There has been an interesting discussion about the difference between atheism and agnosticism on the Atheist group on LinkedIn. If anyone here uses LinkedIn, check it out and join the group. I think the group could use some WEIT readers to liven it up.

    1. In my opinion, agnosticism belongs on the religious side of the divide.

      I don’t think that is an opinion but a fact. If one take the predictions out of that and test them it is obvious.

      For example, an agnostic/accomodationist can claim science-religion claim separation. If they are religious they will do so without bothering to test that prediction. (Say, by checking against statistics of rejecting evolution correlated with being religious.) And that is what we can observe.

      Sad fact is that it took me years to figure out. I originally thought agnostics were a subset of atheism.

      [[rant] This is btw the sole starting reason for my probably obvious annoyance with philosophy. (o.O) Agnosticism as “implicit atheism”, indeed!

      Then I started to raze my other education, and found out what a sad mess accepting philosophy and its definitions had made of it. Especially by its trick of conflating facts, which are outcomes of a process with several possible and time dependent states such as “don’t know”, with axiomatic theory static true/false values and the cryptoinductionist not-so-justified belief in “justified true belief”. That is what really can torpedo attempts at understanding nature.

      Perhaps not coincidentally, inductionism was popular among post-semitic theologists at the time evolution started to bother them. For some reason or other it seems to have survived to this day as muddled crypto-inductionism; “justification”, “proof”, “evidence”, “explanation”, “attacking other theories in this paper proves my hypothesis”, et cetera.

      Years wasted on cognitive dissonances like that. Aaargh! [/rant]

      Phew! Glad to have gotten that of my chest. I’ll take my coat and see myself out now.]

      1. Torbjörn Larsson wrote: “I originally thought agnostics were a subset of atheism.”

        Actually… they are.

        Consider the following ‘defining statements’. For clarity, they will include words that are usually omitted, since they are ‘understood’:

        1) I DO believe that God DOES exist.
        2) I DO NOT believe that God DOES exist.
        3) I DO believe that God DOES NOT exist.

        1) Theist… essentially, an assertion that the ‘truth value’ of the logical proposition “God DOES exist” equals TRUE.

        2) Atheist… makes no assertions about the ‘truth value’ of anything. The ‘atheist’ is simply unconvinced by the arguments that are presented in support of the ‘theist’ proposition. Put another way… theists tell ‘god-stories’. There is a distressingly small percentage of people who are not stupid and gullible enough to ‘believe’ those god-stories. That absence of stupidity and gullibility earns them a label: ‘atheist’. That is IT… that is ALL.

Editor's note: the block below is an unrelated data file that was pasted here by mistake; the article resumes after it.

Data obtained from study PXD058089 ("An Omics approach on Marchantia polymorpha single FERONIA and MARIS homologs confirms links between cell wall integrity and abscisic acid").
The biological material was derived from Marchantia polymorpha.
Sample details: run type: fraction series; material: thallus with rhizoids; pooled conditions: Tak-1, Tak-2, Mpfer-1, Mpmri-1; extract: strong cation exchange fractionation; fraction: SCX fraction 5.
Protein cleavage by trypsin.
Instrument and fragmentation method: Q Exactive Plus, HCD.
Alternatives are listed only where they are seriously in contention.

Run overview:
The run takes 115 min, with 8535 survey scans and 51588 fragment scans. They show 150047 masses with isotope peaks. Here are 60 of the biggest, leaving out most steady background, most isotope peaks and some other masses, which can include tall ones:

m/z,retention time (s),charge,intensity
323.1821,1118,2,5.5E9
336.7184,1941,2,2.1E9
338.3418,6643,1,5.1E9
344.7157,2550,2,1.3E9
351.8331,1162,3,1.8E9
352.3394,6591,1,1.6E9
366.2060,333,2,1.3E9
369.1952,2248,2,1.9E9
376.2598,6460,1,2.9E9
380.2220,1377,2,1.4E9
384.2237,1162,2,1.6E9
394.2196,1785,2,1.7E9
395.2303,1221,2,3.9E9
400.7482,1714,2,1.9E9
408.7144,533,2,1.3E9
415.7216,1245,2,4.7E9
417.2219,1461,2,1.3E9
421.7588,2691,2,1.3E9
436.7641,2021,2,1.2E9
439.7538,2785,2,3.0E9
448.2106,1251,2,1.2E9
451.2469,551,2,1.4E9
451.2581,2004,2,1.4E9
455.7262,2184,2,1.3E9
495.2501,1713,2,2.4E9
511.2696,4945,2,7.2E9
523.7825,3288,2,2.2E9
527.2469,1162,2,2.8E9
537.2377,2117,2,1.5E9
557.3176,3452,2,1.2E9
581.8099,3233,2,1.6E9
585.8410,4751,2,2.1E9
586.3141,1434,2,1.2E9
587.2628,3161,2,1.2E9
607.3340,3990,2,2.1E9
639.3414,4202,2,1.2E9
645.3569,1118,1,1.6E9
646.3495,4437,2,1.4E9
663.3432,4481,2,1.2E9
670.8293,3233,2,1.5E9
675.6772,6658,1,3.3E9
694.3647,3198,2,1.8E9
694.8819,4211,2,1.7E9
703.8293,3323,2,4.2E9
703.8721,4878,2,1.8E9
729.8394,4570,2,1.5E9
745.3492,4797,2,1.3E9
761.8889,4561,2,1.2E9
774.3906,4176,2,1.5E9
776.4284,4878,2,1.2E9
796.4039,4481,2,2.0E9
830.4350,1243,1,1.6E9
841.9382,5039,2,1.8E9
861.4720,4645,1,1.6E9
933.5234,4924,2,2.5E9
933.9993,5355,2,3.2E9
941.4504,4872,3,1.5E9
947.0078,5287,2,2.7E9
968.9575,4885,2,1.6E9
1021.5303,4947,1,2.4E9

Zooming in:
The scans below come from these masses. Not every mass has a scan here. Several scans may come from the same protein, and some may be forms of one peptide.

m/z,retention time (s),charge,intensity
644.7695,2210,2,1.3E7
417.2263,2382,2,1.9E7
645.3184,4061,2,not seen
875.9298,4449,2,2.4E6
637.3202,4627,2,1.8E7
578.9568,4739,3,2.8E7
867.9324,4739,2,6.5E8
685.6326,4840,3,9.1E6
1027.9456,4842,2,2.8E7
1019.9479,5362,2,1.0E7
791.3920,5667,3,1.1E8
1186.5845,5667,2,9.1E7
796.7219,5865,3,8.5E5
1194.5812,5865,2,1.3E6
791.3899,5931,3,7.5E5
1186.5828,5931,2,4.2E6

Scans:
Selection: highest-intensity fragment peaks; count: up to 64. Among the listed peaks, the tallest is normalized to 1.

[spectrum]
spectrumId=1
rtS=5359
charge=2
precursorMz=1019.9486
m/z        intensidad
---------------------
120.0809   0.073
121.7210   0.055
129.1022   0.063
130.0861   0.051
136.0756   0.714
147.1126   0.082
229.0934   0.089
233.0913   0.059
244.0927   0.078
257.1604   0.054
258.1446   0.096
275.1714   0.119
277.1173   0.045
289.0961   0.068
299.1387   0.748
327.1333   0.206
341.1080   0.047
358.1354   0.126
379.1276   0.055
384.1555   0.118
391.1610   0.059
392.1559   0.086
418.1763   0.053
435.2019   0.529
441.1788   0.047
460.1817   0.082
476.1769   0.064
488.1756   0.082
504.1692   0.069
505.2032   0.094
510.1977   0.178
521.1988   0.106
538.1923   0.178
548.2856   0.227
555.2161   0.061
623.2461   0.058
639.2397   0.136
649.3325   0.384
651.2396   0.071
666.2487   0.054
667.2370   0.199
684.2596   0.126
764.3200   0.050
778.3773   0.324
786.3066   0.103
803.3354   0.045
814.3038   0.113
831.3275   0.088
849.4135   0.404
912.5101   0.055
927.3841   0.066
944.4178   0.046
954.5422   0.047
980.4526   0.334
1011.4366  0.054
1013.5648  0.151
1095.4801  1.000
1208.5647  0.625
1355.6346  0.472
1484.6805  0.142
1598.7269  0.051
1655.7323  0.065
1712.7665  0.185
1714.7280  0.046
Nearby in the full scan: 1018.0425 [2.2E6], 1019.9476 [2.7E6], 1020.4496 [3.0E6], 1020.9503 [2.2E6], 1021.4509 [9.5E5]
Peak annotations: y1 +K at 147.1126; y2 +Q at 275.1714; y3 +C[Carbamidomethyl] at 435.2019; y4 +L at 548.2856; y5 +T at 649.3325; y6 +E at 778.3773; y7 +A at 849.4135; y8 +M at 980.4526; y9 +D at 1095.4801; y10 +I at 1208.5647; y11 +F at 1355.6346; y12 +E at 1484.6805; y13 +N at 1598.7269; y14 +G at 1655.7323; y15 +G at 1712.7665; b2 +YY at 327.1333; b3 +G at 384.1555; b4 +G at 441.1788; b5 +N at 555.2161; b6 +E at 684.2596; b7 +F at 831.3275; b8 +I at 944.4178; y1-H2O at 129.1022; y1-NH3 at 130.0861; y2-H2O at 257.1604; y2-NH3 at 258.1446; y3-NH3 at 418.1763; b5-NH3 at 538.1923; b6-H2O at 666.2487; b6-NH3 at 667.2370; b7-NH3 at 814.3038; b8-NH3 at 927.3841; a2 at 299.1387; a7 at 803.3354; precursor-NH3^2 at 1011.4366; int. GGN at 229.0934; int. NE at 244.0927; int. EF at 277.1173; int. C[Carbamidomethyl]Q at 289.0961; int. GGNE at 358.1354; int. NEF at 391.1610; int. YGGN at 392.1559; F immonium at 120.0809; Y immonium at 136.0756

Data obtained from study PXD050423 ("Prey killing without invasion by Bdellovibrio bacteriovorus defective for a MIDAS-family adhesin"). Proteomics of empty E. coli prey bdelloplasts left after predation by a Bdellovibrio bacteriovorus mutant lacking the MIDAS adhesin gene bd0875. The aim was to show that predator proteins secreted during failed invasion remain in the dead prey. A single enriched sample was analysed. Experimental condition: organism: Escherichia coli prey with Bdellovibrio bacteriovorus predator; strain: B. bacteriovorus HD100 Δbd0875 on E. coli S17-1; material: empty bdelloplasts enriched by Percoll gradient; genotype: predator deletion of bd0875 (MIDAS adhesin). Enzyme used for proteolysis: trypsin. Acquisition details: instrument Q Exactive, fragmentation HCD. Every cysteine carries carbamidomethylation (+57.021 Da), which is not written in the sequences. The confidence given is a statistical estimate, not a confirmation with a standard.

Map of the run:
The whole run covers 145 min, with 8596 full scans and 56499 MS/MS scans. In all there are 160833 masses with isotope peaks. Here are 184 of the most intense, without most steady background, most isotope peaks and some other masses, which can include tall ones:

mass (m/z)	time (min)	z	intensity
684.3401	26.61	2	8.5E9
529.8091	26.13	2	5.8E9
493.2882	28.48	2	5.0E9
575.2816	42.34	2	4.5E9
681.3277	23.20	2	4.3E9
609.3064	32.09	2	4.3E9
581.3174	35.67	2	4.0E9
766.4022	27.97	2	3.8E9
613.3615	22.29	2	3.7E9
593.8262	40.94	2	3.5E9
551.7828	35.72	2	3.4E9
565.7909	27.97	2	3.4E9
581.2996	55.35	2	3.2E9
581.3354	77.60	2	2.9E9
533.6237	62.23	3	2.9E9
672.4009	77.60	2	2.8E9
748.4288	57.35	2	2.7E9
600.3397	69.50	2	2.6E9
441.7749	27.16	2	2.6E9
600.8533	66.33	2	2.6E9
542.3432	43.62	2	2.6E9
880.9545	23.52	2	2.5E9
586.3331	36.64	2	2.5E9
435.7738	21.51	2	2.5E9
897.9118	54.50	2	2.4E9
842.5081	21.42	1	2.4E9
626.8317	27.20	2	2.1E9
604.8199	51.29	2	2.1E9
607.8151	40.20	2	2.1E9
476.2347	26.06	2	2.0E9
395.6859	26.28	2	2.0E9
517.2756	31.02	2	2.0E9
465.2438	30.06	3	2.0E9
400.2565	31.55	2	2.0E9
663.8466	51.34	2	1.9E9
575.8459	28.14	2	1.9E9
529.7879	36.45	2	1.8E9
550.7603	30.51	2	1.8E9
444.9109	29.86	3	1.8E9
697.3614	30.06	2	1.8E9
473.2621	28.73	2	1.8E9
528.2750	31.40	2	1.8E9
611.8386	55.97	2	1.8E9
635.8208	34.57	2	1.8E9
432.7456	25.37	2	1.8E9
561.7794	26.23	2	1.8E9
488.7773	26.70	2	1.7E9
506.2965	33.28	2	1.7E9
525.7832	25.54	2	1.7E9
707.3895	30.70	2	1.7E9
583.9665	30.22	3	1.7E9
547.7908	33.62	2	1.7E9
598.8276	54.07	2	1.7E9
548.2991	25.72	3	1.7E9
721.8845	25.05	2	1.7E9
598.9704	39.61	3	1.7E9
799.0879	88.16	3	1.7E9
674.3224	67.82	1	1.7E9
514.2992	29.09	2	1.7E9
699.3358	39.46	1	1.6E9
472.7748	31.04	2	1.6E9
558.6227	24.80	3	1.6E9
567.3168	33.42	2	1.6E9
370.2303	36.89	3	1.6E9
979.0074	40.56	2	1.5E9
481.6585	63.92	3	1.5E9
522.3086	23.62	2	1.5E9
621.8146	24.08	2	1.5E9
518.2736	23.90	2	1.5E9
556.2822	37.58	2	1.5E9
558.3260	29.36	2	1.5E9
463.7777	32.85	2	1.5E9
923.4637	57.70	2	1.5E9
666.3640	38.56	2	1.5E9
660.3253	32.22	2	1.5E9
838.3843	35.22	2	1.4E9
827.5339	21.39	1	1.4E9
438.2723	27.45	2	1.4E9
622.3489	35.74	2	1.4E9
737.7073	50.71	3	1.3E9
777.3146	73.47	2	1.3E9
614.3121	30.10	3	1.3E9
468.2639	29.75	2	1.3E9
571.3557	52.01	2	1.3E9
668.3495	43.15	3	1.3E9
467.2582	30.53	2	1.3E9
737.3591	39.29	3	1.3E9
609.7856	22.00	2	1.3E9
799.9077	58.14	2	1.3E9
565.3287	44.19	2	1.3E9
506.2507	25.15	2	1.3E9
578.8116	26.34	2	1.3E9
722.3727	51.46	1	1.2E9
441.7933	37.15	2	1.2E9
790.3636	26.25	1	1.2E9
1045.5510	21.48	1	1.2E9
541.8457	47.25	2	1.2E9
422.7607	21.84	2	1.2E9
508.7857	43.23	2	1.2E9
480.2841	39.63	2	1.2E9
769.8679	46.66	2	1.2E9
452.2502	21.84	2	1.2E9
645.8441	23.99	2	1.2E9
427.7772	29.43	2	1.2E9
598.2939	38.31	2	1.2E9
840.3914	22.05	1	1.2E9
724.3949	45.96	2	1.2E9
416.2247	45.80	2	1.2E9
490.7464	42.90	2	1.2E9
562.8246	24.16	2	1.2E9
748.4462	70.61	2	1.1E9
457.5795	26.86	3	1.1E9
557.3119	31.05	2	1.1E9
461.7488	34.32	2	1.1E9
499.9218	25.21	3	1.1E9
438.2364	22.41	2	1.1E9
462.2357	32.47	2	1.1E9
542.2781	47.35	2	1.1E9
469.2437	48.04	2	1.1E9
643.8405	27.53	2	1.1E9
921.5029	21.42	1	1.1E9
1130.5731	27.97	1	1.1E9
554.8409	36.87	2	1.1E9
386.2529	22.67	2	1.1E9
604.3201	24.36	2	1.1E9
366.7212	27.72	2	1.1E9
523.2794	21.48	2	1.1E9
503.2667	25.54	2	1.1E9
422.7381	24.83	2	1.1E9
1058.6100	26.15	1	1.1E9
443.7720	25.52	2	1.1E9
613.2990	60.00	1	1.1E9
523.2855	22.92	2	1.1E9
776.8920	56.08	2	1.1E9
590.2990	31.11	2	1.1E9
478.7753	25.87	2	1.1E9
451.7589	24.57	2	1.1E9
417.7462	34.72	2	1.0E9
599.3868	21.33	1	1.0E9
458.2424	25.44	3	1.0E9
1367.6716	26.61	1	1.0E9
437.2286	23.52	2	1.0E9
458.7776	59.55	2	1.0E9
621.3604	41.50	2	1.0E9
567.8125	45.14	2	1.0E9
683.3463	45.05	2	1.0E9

3) Strong Atheist… essentially, an assertion that the ‘truth value’ of the logical proposition “God DOES NOT exist” equals TRUE. This can be pretty-much be labeled as ‘stupid’, for a very simple reason… in order to have the ability to ‘prove’ that God does not exist, one would have to possess the attributes of a god; i.e., one would have to BE God in order to ‘prove’ that God does not exist… which creates a bit of a paradox.

        Here’s where it starts to get interesting, though. As a LOGICAL CONSEQUENCE of ‘believing’ that God DOES NOT exist, the defining statement for ‘atheist’ ALSO happens to be ‘true’… “I DO NOT believe that God DOES exist.” So… all ‘strong atheists’ are ‘atheists’… but NOT all ‘atheists’ are ‘strong atheists’. In fact, only about 20% of atheists are ‘strong atheists’… and they are NOT the intelligent, well-educated, critically-thinking ‘atheists’.

        Now… agnostics. The main problem with agnosticism is that hardly anybody… even agnostics… understands what it means. For most people, ‘agnostic’ is synonymous with ‘fence-sitter’… or, perhaps, the Stephen Colbert definition:…

        “Basically, an agnostic is an atheist without any balls.” ~ Stephen Colbert

        But here’s what an agnostic REALLY is. For the ‘agnostic’, the concept of ‘belief’ is stupid and irrelevant, and is not even to be considered; you either KNOW something, or you don’t. If you DON’T know something, then you do not have the ability to make any justifiable assertions pertaining to the ‘truth value’ of any related logical propositions… so you DON’T. You simply say “I don’t KNOW whether that is ‘true’… or not.”

        So… just like the ‘strong atheist’ (above)… this is where it gets interesting. Since the ‘agnostic’ does not KNOW whether Gods DO exist, or not… and since the ‘agnostic’ eschews the concept of ‘belief’ in this context… as a LOGICAL CONSEQUENCE of the ‘agnostic’ position, the defining statement for ‘atheist’ is precisely ‘true’: “I DO NOT ‘believe’ that God DOES exist.” It does not matter in the least that the ‘agnostic’ considers the concept of ‘belief’ to be irrelevant, or that the ‘agnostic’ is loathe to describe his/her mental state in terms of ‘belief’… the defining ‘atheist’ statement is STILL ‘true’, nonetheless. It’s still ‘true’, whether the agnostic likes it, or not… and most agnostics DON’T like it, because they don’t WANT to BE an ‘atheist’. Tough. They are.

        So… ALL agnostics are atheists, but NOT ALL atheists are agnostics… because NOT ALL atheists go through the requisite mental gymnastics pertaining to ‘knowledge’; they are simply unconvinced by the toxically, droolingly stupid arguments of theists.

        Both the atheist and the agnostic arrive at the same mental state with respect to not ‘believing’ that God DOES exist… they just take a SUPERFICIALLY different intellectual path to get there… even if they don’t know it, or refuse to acknowledge it.